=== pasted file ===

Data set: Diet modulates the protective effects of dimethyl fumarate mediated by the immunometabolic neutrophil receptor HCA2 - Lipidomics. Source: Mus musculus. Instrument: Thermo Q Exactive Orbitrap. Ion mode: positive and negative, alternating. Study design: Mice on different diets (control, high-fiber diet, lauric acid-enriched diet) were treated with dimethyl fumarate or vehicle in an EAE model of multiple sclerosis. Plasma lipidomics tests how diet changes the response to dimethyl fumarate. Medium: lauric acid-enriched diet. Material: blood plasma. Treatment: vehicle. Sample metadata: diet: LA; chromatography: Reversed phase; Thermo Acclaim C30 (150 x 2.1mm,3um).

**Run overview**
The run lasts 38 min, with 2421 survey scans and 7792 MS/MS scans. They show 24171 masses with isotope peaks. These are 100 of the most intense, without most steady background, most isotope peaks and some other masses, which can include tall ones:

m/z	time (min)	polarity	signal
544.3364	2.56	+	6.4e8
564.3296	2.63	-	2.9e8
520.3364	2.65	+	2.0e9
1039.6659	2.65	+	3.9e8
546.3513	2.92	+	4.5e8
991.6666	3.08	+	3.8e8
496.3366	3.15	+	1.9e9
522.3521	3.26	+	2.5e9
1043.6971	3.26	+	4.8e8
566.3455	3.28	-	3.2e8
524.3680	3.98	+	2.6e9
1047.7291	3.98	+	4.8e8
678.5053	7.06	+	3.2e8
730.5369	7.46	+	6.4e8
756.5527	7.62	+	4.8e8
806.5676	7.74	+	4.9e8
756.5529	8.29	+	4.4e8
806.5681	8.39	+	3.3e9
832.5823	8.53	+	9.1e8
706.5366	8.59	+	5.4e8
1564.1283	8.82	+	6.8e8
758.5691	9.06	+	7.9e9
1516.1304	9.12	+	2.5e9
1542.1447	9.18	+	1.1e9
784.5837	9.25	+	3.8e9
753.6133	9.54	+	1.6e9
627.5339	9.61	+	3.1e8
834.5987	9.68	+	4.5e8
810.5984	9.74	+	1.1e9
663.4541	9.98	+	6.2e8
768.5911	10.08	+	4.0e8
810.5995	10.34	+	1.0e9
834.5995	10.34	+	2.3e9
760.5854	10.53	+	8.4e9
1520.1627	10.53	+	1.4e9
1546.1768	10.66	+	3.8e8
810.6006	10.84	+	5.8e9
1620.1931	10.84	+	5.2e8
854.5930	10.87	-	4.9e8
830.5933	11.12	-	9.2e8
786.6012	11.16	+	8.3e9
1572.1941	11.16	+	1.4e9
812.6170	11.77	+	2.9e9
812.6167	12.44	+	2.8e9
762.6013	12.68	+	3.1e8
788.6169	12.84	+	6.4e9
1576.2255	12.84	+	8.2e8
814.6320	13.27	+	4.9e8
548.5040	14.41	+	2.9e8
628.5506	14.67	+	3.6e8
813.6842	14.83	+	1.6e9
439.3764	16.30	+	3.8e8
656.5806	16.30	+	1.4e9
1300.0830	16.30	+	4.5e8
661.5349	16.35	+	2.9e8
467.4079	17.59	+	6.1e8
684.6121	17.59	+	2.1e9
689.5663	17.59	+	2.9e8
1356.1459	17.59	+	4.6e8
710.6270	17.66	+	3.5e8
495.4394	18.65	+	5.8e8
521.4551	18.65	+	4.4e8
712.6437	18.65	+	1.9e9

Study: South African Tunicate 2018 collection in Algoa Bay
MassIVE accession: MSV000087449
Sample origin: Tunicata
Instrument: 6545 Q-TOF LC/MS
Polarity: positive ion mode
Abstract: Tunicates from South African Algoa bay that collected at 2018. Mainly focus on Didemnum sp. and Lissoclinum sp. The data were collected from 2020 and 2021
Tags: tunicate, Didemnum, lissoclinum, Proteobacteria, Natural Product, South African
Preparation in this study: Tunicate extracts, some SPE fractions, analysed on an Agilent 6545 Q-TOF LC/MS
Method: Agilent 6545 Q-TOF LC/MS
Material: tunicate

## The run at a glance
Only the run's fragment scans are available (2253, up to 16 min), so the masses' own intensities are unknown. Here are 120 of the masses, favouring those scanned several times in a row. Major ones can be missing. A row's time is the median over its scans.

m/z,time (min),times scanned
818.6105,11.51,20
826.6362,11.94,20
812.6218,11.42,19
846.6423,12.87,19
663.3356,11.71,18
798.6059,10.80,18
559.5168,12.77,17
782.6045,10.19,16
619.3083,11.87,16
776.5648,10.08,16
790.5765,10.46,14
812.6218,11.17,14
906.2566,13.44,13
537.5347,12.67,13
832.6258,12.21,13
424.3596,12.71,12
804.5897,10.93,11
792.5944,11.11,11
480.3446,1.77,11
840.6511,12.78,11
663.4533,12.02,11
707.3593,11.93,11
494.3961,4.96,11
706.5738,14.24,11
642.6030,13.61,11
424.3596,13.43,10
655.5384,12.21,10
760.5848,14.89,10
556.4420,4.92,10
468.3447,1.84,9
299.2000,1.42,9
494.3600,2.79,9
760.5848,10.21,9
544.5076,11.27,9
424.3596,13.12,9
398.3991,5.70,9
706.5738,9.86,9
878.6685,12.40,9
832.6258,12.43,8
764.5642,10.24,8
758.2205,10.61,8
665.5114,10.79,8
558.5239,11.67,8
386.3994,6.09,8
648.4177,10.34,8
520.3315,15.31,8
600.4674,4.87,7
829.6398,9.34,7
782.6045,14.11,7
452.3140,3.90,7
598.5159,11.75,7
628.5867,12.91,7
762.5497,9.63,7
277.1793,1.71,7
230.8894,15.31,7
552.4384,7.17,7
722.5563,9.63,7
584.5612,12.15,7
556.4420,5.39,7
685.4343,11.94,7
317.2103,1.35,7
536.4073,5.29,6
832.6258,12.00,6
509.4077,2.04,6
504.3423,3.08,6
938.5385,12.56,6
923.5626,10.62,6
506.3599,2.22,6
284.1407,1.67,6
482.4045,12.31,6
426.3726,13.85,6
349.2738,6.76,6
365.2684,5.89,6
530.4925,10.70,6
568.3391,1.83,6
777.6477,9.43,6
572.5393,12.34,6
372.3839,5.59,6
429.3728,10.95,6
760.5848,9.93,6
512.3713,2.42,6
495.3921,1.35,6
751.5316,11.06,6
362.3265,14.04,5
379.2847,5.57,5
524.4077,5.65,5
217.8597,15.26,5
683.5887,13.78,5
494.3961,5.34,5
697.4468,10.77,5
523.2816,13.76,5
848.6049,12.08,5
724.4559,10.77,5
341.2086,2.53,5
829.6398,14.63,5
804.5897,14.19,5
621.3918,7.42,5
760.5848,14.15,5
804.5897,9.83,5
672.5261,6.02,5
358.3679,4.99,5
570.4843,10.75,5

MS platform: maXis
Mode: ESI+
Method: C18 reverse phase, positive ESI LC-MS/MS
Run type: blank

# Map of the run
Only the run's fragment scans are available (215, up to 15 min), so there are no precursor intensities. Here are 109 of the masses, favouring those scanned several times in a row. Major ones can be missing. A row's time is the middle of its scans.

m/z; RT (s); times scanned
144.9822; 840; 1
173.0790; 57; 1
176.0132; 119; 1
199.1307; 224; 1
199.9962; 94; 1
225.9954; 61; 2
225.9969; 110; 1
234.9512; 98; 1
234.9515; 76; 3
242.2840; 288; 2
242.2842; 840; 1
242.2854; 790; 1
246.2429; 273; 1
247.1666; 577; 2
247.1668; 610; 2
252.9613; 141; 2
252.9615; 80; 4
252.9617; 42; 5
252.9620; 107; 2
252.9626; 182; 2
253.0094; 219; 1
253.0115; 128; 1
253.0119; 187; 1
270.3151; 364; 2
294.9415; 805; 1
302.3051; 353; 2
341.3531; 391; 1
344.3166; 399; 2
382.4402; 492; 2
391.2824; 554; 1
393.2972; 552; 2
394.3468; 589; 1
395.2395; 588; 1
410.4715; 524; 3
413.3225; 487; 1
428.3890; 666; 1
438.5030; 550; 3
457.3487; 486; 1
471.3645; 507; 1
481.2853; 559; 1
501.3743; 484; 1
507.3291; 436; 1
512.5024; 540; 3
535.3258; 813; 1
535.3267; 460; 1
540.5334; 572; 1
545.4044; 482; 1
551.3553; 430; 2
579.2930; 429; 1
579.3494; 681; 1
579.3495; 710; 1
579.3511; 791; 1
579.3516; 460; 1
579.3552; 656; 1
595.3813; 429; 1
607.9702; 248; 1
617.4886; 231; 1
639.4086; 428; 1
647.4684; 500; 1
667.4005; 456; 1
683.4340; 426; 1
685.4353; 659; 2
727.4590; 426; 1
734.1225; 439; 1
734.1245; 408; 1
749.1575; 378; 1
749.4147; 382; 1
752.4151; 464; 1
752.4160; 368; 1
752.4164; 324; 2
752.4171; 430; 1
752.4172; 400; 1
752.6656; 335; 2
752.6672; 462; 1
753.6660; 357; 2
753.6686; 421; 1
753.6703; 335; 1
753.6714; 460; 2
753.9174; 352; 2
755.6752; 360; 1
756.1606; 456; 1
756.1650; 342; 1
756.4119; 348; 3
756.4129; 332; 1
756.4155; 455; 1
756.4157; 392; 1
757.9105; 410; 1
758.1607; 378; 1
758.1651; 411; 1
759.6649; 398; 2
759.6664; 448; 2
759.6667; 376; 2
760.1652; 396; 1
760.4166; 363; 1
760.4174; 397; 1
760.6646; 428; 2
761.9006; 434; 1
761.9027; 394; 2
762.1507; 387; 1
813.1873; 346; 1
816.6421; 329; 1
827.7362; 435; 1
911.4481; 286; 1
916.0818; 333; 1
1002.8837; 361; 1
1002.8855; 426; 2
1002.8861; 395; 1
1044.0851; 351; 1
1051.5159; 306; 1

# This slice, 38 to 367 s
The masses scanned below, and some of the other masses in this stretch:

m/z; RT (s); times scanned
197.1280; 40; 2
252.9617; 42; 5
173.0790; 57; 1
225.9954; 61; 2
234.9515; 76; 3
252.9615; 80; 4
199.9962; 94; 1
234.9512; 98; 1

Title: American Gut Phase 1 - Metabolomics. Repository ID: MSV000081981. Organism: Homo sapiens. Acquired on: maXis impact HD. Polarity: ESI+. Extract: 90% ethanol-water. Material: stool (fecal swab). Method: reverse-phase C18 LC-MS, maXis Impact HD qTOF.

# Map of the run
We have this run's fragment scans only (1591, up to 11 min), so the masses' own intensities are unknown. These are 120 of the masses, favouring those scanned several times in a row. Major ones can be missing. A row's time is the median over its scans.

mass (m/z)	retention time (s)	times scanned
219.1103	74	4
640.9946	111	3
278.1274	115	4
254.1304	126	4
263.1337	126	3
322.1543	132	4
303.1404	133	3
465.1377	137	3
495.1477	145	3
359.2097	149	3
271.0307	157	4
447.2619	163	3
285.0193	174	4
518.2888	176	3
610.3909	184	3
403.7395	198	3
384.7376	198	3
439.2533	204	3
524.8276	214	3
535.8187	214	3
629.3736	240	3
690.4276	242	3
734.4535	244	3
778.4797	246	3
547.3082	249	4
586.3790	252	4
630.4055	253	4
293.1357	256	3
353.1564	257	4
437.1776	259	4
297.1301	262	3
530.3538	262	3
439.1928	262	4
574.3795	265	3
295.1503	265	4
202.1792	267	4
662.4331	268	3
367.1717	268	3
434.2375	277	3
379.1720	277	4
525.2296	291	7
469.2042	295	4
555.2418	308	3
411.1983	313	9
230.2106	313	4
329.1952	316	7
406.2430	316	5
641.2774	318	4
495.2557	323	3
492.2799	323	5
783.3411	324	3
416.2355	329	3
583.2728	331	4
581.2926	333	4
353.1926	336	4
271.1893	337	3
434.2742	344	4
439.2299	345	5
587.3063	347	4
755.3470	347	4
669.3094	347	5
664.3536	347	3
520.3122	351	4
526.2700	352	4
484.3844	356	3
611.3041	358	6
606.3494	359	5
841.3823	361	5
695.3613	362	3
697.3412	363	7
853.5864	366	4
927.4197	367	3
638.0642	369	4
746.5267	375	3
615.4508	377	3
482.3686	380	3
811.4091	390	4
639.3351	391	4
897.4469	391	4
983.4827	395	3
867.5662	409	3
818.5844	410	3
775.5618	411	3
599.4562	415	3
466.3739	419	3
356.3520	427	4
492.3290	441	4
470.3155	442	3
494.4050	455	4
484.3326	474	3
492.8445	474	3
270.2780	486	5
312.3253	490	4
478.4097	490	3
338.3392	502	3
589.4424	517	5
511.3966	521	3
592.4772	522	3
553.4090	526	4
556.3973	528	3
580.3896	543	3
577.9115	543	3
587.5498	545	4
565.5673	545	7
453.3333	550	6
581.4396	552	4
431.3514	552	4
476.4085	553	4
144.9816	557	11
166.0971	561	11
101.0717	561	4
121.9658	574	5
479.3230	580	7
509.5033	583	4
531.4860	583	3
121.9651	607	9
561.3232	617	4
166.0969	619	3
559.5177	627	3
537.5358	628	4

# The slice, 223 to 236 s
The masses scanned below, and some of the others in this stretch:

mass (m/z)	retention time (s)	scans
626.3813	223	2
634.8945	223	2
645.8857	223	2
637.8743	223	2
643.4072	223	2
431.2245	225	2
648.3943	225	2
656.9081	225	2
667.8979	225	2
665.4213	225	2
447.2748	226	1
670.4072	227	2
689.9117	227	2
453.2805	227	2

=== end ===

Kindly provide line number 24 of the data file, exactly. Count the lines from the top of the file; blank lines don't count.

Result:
706.5366	8.59	+	5.4e8